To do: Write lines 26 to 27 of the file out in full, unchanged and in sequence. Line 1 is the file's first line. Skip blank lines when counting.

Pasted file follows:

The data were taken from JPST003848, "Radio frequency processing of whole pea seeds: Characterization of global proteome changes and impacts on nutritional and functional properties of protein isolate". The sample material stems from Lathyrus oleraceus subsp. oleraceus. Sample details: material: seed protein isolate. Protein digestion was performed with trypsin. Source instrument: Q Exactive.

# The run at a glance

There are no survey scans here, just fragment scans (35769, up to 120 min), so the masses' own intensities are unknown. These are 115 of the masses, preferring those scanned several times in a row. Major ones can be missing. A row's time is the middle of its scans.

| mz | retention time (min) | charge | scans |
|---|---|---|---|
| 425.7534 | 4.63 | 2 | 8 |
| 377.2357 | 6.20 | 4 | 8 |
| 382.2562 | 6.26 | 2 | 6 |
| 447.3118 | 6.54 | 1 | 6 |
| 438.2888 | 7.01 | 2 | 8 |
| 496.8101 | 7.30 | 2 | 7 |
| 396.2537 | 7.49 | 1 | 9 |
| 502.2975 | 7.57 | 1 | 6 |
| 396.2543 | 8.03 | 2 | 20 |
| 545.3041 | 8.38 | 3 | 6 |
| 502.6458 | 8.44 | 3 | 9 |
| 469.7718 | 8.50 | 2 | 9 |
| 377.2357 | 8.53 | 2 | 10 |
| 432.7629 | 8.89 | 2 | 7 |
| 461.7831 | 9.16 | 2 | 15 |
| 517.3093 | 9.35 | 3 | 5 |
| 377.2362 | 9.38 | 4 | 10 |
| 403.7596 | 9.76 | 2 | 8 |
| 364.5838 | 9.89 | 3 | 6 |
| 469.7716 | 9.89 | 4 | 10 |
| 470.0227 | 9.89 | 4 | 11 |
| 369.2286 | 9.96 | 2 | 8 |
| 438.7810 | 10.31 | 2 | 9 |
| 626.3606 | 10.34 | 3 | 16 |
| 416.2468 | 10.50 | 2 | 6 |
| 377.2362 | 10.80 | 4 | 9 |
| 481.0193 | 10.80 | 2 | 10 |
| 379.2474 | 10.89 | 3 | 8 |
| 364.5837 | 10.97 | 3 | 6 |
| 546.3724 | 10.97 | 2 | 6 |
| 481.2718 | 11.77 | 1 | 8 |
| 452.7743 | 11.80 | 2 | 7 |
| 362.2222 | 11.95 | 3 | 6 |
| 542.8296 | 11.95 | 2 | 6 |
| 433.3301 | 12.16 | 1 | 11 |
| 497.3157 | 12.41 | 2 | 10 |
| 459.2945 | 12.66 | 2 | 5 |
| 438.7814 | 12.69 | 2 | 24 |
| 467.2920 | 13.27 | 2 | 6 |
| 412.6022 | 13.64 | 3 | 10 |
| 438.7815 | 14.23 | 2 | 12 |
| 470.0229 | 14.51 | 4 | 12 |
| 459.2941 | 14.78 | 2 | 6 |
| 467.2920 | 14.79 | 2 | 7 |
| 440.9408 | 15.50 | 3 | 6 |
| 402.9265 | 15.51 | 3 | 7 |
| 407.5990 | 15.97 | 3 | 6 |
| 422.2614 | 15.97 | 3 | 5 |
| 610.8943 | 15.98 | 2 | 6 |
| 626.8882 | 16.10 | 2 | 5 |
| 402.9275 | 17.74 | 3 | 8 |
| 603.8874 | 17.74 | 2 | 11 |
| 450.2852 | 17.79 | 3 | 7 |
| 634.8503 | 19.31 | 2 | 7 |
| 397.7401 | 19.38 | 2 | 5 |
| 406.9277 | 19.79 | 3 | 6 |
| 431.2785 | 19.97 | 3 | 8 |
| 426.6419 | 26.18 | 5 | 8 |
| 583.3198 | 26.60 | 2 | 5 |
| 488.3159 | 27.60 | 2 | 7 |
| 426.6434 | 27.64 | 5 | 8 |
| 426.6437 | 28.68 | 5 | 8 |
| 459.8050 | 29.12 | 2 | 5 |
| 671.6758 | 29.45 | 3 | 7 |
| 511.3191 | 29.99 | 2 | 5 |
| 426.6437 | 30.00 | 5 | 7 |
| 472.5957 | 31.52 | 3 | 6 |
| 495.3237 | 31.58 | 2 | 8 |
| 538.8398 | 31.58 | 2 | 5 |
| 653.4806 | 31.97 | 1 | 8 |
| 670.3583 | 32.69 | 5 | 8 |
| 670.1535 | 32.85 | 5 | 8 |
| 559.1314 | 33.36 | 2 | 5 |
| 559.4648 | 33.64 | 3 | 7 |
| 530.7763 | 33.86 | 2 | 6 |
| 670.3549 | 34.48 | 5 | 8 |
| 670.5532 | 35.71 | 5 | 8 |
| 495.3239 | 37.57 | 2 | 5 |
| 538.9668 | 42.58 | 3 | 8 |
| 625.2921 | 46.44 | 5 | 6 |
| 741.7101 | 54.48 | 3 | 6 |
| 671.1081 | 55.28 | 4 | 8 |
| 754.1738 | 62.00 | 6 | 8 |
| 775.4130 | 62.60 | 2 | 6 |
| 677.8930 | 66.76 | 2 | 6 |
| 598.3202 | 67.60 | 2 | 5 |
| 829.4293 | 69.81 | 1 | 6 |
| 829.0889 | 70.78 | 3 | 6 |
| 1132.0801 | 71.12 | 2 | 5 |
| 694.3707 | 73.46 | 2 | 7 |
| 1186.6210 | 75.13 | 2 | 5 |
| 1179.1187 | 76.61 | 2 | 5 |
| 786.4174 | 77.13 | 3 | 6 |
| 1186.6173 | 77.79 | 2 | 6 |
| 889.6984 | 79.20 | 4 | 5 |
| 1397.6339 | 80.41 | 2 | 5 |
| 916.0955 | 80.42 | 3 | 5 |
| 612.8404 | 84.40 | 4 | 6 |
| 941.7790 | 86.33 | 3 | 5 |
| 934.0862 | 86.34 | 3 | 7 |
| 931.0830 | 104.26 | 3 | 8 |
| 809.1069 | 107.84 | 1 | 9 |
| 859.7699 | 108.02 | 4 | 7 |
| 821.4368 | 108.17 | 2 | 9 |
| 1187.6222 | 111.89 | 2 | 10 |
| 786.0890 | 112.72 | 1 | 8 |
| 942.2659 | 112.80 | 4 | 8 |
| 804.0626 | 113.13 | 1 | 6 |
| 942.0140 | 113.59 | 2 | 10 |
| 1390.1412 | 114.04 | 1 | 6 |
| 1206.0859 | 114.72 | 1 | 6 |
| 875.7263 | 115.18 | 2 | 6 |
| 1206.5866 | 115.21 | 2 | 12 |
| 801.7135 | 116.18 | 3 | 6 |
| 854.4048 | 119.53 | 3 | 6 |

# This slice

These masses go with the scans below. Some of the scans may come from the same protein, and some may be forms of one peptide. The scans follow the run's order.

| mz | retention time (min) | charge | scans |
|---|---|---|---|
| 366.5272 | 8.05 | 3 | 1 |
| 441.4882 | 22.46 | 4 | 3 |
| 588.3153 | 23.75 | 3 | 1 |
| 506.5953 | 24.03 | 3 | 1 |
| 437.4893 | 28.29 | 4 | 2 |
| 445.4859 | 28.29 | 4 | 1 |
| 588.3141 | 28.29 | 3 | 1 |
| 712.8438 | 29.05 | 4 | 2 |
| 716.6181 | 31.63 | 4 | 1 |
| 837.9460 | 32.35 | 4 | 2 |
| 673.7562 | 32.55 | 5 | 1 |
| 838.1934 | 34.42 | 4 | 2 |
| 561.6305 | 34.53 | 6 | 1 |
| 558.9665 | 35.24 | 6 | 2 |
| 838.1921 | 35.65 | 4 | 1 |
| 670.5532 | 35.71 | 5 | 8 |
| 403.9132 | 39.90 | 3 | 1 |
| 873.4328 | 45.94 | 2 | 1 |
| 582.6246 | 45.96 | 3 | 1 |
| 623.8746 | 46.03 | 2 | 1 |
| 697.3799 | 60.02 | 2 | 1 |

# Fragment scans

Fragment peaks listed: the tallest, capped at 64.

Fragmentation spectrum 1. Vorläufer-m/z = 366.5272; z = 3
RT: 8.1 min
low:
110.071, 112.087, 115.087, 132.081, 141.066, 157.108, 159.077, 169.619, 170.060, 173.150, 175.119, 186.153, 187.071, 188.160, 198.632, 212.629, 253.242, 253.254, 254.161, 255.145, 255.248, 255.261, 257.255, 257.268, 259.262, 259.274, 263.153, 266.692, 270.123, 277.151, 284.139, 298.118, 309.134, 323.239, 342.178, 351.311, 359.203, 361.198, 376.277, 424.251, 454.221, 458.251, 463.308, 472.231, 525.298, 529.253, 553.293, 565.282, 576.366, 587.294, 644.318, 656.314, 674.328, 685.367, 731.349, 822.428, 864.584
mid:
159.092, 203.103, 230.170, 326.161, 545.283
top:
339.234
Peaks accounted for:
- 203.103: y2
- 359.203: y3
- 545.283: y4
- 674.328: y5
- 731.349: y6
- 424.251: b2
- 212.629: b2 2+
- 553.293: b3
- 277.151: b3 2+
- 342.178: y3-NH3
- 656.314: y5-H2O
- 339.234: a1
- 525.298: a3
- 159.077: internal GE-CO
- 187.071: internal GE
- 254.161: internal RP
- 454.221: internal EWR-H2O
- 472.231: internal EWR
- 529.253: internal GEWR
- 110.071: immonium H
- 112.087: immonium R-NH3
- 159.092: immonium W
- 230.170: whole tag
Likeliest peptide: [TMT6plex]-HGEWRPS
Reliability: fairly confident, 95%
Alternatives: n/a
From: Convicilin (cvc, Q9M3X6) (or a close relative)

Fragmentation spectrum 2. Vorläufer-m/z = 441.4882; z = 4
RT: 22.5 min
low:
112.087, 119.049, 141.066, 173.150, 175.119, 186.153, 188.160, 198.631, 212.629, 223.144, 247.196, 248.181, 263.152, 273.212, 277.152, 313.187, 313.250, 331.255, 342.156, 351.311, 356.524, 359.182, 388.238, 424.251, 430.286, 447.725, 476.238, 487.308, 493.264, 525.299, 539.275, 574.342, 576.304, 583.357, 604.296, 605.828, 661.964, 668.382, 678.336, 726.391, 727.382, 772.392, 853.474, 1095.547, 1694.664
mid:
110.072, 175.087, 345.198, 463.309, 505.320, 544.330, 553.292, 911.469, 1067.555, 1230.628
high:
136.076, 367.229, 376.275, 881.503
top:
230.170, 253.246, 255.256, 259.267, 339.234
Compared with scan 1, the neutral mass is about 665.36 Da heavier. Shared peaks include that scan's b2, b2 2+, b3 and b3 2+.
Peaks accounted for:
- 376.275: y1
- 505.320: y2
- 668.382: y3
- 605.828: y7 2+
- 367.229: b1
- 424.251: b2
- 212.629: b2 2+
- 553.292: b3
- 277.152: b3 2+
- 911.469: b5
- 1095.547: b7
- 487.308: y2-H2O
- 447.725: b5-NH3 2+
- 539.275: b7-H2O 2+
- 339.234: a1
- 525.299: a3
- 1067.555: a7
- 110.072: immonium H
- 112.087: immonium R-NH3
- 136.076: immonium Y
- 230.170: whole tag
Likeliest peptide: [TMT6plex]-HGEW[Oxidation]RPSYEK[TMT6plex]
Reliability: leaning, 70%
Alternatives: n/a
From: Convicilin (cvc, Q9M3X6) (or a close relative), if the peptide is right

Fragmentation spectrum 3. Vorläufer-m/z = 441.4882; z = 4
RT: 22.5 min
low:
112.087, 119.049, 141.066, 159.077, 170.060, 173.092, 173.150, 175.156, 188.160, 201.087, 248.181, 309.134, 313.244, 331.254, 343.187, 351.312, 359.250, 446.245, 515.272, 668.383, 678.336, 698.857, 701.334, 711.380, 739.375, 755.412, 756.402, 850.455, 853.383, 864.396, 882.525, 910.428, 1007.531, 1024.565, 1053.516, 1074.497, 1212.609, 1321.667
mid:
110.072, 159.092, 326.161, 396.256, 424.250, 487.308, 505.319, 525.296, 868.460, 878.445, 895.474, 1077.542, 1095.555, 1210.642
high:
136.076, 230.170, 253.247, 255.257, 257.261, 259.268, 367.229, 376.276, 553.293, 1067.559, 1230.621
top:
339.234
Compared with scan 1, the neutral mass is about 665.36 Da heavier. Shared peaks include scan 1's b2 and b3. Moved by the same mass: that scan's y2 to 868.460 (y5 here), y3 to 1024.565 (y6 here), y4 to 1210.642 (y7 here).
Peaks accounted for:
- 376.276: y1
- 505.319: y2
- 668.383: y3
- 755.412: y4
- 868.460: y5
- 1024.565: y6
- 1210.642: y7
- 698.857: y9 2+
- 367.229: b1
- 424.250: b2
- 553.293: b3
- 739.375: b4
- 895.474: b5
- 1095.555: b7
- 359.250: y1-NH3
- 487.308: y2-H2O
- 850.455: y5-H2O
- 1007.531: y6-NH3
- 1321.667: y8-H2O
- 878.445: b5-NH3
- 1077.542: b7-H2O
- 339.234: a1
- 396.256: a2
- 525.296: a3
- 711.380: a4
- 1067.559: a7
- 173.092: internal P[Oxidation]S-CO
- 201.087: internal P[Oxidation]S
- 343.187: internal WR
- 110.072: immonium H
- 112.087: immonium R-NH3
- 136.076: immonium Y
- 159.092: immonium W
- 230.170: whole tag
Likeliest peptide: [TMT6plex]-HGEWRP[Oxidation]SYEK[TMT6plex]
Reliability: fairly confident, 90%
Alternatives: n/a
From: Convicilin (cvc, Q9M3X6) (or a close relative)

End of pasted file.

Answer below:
| 470.0227 | 9.89 | 4 | 11 |
| 369.2286 | 9.96 | 2 | 8 |